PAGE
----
Bonjour tristesse
(1954, (Hello Sadness), translated 1955) Un certain sourire (1955, A Certain Smile, translated 1956) Dans un mois, dans un an (1957, Those Without Shadows, translated by Frances Frenaye, 1957) Aimez-vous Brahms?
Aimez-vous Brahms?
(1959, translated 1960) Les merveilleux nuages (1961, Wonderful Clouds, translated 1961) La chamade
La chamade
(1965, translated 1966 as La Chamade; newly translated 2009 as That Mad Ache) Le garde du cœur (1968, The Heart-Keeper, translated 1968) Un peu de soleil dans l'eau froide (1969, Sunlight on Cold Water, translated 1971) Des bleus à l'âme (1972, Scars on the Soul, translated 1974) Un profil perdu (1974, Lost Profile, translated 1976) Le lit défait (1977, The Unmade Bed, translated 1978) Le chien couchant (1980, Salad Days, translated 1984) La femme fardée (1981, The Painted Lady, translated 1983) Un orage immobile (1983, The Still Storm, translated 1984) De guerre lasse (1985, Engagements of the Heart, translated 1987) Un sang d'aquarelle (1987, Painting in Blood, translated 1991) La laisse (1989, The Leash, translated 1991) Les faux-fuyants (1991, Evasion, translated 1993) Un chagrin de passage (1994, A Fleeting Sorrow, translated 1995) Le miroir égaré (1996)

Short story collections[edit]

Les yeux de soie (1975, Silken Eyes, translated 1977) Musiques de scène (1981, Incidental Music, translated 1983) La maison de Raquel Vega (1985)

Plays[edit]

Château en Suède (Château in Sweden) (1960) Les violons parfois (1961) La robe mauve de Valentine (1963) Bonheur, impair et passe (1964) L'écharde (1966) Le cheval évanoui (1966) Un piano dans l'herbe (1970) Il fait beau jour et nuit (1978) L'excès contraire (1987)

Autobiographical works[edit]

Toxique (1964, journal, translated 1965) Réponses (1975, Night Bird: Conversations with Françoise Sagan, translated 1980) Avec mon meilleur souvenir (1984, With Fondest Regards, translated 1985) Au marbre: chroniques retrovées 1952–1962 (1988, chronicles) Répliques (1992, interviews) ...Et toute ma sympathie (1993, a sequel to Avec mon meilleur souvenir) Derrière l'épaule (1998, autobiography)

Published posthumously by L'Herne:

Bonjour New-York (2007) Un certain regard (2008, compilation of material from Réponses and Répliques) Maisons louées (2008) Le régal des chacals (2008) Au cinéma (2008) De très bons livres (2008) La petite robe noire (2008) Lettre de Suisse (2008)

Biographical works[edit]

Brigitte Bardot (1975) Sarah Bernhardt, ou le rire incassable (1987, Dear Sarah Bernhardt, translated 1988)

References[edit]

^ Jacob, Didier, "Farewell Sagan!" Archived 17 July 2009 at the Wayback Machine. ^ Paris Match 2889 29 Sep 2004 ^ SAGAN Francoise ^ FRANSUAZA SAGAN ^ a b Gaffney, John; Holmes, Diana (2007). Stardom in Postwar France. Berghahn Books. p. 178. ISBN 978-1-84545-020-5. Retrieved 2015-07-01.  ^ Berest, Anne (2015-06-15). Sagan, Paris 1954. Gallic Books, Limited. p. 7. ISBN 978-1-910477-15-1.  ^ Paris Match 2889 29 Sep 2004 ^ Campbell, Matthew, "Lesbian love triangle stirs Paris literati", The Sunday Times, 26 December 2007 ^ "French literary icon Sagan dies", BBC, 25 September 2004 ^ http://www.editions-stock.fr/sites/default/files/webmaster/sagan_je_ne_renie_rien.pdf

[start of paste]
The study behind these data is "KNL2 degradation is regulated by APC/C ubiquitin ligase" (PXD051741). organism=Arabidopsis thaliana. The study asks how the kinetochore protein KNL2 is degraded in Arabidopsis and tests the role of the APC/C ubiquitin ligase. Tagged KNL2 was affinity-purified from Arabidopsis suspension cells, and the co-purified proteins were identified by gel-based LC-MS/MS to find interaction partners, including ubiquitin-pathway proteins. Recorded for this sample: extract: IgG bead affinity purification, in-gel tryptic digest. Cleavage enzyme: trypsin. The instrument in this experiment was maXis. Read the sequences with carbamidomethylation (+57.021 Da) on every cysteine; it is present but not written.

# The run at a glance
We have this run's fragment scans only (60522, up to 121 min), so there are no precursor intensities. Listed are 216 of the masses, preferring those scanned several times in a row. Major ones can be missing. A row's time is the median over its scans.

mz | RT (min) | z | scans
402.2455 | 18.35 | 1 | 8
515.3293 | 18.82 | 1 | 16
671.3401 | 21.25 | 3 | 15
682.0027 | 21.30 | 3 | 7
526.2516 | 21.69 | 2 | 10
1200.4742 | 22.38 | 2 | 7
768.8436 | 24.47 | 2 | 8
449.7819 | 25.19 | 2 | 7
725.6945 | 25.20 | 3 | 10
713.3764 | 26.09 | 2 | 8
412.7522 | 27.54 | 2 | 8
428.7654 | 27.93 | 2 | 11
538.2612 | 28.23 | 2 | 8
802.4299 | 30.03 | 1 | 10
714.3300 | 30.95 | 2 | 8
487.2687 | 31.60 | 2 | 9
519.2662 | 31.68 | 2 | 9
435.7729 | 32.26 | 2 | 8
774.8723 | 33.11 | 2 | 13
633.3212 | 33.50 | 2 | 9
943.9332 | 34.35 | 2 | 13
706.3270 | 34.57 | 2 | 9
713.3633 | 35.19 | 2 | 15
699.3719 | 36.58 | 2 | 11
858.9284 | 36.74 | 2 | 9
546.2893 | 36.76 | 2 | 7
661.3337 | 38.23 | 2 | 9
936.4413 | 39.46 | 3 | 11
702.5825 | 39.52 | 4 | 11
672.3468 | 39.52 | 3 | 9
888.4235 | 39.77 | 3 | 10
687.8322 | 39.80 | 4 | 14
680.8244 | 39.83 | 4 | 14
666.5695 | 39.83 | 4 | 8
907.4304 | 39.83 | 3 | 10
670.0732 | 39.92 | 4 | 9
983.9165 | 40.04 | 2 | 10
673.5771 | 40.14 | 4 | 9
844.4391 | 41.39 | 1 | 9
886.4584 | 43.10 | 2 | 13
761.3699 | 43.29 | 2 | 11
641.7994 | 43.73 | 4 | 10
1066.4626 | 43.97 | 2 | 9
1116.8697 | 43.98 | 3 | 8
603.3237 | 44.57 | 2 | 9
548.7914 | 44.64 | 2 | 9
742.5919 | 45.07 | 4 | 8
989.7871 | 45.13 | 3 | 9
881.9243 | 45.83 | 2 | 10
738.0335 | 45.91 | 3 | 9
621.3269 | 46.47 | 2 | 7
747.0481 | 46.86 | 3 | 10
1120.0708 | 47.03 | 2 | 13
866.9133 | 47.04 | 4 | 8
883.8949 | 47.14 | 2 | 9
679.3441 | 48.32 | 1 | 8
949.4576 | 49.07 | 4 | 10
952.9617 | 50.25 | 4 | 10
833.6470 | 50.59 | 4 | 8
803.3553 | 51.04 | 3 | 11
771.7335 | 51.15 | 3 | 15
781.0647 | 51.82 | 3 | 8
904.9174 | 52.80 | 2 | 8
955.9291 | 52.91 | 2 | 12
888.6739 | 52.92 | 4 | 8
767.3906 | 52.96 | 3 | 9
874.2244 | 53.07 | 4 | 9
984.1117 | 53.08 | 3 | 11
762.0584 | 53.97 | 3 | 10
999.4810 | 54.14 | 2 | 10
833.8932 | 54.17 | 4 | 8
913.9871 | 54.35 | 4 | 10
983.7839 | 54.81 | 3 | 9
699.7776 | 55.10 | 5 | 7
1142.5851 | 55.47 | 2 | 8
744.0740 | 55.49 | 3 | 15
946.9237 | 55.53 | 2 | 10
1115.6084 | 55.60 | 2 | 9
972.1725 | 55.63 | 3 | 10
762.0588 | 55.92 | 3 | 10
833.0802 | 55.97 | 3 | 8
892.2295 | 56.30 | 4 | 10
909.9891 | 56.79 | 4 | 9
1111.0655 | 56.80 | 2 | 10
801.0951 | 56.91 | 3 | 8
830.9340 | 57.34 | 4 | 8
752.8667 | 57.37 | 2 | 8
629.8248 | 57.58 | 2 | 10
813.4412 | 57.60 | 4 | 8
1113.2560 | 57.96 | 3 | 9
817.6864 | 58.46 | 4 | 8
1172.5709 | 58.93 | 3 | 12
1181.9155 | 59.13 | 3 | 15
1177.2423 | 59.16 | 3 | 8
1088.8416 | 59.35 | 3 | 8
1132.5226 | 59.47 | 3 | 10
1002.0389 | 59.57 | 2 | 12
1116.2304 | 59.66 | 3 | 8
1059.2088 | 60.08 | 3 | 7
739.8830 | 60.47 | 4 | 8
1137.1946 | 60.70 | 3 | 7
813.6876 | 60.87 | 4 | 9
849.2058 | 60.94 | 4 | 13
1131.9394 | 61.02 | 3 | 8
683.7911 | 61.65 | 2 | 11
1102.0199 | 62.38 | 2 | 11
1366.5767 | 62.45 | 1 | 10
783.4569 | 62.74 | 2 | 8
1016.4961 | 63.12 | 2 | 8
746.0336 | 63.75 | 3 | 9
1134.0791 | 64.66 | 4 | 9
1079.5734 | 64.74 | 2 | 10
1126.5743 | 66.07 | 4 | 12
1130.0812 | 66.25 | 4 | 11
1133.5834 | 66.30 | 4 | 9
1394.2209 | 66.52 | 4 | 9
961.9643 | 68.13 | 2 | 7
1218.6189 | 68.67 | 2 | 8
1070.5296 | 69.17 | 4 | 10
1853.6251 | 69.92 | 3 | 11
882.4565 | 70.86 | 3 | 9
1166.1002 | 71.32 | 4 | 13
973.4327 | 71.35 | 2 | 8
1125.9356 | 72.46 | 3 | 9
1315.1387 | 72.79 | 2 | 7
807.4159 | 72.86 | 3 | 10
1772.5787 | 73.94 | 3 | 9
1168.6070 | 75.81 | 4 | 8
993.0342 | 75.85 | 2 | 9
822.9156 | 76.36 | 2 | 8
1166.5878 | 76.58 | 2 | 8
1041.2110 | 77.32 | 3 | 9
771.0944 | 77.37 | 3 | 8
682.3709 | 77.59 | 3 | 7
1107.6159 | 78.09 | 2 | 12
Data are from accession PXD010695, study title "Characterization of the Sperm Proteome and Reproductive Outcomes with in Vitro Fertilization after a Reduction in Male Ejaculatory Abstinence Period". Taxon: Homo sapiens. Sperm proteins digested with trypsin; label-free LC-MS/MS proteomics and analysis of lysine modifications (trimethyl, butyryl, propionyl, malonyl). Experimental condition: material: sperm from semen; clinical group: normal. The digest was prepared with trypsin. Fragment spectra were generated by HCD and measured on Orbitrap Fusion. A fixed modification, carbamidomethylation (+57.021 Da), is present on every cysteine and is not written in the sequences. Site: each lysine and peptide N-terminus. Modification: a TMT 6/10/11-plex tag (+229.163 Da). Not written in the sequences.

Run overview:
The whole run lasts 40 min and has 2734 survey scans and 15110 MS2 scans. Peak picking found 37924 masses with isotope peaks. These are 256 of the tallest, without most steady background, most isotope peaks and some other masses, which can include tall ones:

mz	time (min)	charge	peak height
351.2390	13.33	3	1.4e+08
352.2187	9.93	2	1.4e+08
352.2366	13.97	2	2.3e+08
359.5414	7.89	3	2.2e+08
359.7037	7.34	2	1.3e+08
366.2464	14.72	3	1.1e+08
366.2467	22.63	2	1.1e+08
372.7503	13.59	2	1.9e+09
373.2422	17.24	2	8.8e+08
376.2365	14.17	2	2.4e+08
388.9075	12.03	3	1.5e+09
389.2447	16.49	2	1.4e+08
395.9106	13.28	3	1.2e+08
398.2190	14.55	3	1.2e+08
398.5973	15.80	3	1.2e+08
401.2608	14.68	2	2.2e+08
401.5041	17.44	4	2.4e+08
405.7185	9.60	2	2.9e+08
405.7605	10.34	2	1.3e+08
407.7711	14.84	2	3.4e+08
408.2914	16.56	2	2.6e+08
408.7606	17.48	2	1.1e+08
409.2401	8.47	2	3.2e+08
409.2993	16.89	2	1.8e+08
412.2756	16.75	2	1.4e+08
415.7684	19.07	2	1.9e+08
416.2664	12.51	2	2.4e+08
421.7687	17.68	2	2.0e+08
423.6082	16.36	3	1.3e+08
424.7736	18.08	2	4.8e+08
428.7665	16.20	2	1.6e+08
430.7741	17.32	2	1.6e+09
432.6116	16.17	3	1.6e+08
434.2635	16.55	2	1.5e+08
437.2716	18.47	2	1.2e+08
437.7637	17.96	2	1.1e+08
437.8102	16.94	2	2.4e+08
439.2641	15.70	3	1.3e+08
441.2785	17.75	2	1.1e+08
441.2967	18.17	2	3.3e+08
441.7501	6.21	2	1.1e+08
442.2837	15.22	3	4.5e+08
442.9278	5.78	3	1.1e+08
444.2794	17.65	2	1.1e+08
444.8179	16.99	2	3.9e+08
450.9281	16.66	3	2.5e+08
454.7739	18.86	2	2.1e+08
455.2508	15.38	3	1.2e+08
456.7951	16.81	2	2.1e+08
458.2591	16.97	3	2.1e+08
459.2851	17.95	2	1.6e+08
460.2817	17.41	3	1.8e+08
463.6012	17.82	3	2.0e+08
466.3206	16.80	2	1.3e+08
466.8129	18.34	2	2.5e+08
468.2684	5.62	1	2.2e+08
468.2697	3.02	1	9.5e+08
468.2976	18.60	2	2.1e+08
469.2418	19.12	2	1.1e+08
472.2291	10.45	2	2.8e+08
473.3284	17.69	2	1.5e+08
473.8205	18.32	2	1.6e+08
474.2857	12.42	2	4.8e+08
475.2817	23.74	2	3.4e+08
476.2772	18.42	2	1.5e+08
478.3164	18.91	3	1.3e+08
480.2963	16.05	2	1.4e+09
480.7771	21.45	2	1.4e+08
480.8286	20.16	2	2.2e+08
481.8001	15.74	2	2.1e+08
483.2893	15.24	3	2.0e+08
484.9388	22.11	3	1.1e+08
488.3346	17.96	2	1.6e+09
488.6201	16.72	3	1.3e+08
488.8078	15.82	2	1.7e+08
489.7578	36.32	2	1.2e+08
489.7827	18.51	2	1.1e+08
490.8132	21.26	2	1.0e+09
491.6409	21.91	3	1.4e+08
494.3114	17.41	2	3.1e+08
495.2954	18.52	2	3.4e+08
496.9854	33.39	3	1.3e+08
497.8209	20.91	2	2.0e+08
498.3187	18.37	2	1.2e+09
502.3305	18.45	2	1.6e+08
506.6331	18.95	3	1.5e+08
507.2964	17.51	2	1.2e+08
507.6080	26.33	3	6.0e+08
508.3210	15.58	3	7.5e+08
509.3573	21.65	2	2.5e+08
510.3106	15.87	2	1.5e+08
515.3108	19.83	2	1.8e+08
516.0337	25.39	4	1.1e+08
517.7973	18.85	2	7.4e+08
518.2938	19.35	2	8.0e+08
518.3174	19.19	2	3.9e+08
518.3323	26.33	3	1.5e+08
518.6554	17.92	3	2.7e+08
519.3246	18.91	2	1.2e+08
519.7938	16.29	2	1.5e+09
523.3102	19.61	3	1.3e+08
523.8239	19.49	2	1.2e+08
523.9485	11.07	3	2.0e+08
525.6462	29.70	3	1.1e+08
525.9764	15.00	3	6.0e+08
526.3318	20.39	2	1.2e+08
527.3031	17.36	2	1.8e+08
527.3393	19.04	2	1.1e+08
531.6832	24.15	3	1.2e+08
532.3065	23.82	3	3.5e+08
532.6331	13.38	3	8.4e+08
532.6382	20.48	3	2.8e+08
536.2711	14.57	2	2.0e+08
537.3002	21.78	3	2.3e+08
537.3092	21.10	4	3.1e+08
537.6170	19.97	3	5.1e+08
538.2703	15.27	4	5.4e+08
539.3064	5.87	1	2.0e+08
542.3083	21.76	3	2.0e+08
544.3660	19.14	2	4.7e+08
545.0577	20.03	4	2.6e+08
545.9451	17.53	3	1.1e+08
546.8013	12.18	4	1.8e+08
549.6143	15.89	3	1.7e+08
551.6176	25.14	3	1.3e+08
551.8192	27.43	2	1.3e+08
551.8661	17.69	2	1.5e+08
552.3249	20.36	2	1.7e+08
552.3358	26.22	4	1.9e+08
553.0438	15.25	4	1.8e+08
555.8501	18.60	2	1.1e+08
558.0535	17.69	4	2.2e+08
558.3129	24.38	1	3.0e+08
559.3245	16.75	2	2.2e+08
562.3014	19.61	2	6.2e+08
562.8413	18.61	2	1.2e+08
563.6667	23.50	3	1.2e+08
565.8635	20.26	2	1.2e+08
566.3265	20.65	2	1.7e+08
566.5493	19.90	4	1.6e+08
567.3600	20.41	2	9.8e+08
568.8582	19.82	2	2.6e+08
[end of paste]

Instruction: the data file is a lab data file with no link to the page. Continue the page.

External links[edit]

Jean-Louis de Rambures, interview with F. Sagan (in French) in: "Comment travaillent les écrivains", Paris 1978 Litweb.net Blair Fuller & Robert B. Silvers (Autumn 1956). "Francoise Sagan, The Art of Fiction No. 15". The Paris Review.  French press bids farewell; BBC
BBC
article

v t e

Cannes Film Festival jury presidents

1946–1975

Georges Huisman (1946) Georges Huisman (1947) Georges Huisman (1949) André Maurois
André Maurois
(1951) Maurice Genevoix
Maurice Genevoix
(1952) Jean Cocteau
Jean Cocteau
(1953) Jean Cocteau
Jean Cocteau
(1954) Marcel Pagnol
Marcel Pagnol
(1955) Maurice Lehmann
Maurice Lehmann
(1956) André Maurois
André Maurois
(1957) Marcel Achard (1958) Marcel Achard (1959) Georges Simenon
Georges Simenon
(1960) Jean Giono (1961) Tetsurō Furukaki (1962) Armand Salacrou (1963) Fritz Lang
Fritz Lang
(1964) Olivia de Havilland
Olivia de Havilland
(1965) Sophia Loren
Sophia Loren
(1966) Alessandro Blasetti (1967) André Chamson
André Chamson
(1968) Luchino Visconti
Luchino Visconti
(1969) Miguel Ángel Asturias
Miguel Ángel Asturias
(1970) Michèle Morgan
Michèle Morgan
(1971) Joseph Losey
Joseph Losey
(1972) Ingrid Bergman
Ingrid Bergman
(1973) René Clair
René Clair
(1974) Jeanne Moreau
Jeanne Moreau
(1975)

1975–2000

Tennessee Williams
Tennessee Williams
(1976) Roberto Rossellini
Roberto Rossellini
(1977) Alan J. Pakula
Alan J. Pakula
(1978) Françoise Sagan
Françoise Sagan
(1979) Kirk Douglas
Kirk Douglas
(1980) Jacques Deray (1981) Giorgio Strehler (1982) William Styron
William Styron
(1983) Dirk Bogarde
Dirk Bogarde
(1984) Miloš Forman
Miloš Forman
(1985) Sydney Pollack
Sydney Pollack
(1986) Yves Montand
Yves Montand
(1987) Ettore Scola
Ettore Scola
(1988) Wim Wenders
Wim Wenders
(1989) Bernardo Bertolucci
Bernardo Bertolucci
(1990) Roman Polanski
Roman Polanski
(1991) Gérard Depardieu
Gérard Depardieu
(1992) Louis Malle
Louis Malle
(1993) Clint Eastwood
Clint Eastwood
(1994) Jeanne Moreau
Jeanne Moreau
(1995) Francis Ford Coppola
Francis Ford Coppola
(1996) Isabelle Adjani
Isabelle Adjani
(1997) Martin Scorsese
Martin Scorsese
(1998) David Cronenberg
David Cronenberg
(1999) Luc Besson
Luc Besson
(2000)

2001–present

Liv Ullmann
Liv Ullmann
(2001) David Lynch
David Lynch
(2002) Patrice Chéreau
Patrice Chéreau
(2003) Quentin Tarantino
Quentin Tarantino
(2004) Emir Kusturica
Emir Kusturica
(2005) Wong Kar-wai
Wong Kar-wai
(2006) Stephen Frears
Stephen Frears
(2007) Sean Penn
Sean Penn
(2008) Isabelle Huppert
Isabelle Huppert
(2009) Tim Burton
Tim Burton
(2010) Robert De Niro
Robert De Niro
(2011) Nanni Moretti
Nanni Moretti
(2012) Steven Spielberg
Steven Spielberg
(2013) Jane Campion
Jane Campion
(2014) Joel and Ethan Coen (2015) George Miller (2016) Pedro Almodóvar
Pedro Almodóvar
(2017) Cate Blanchett
Cate Blanchett
(2018)

Authority control

WorldCat Identities VIAF: 96464325 LCCN: n79021390 ISNI: 0000 0001 2144 4653 GND: 118750712 SELIBR: 198797 SUDOC: 027687937 BNF: cb119232743 (data) BIBSYS: 90091255 ULAN: 500105131 MusicBrainz: 109b4199-b4f3-40d6-8ea6-e7b7d1ee45a3 NLA: 35438298 NDL: 00455137 NKC: jn19990007296 ICCU: ITICCUCFIV06541 RLS: 000083802 BNE: XX989456 SN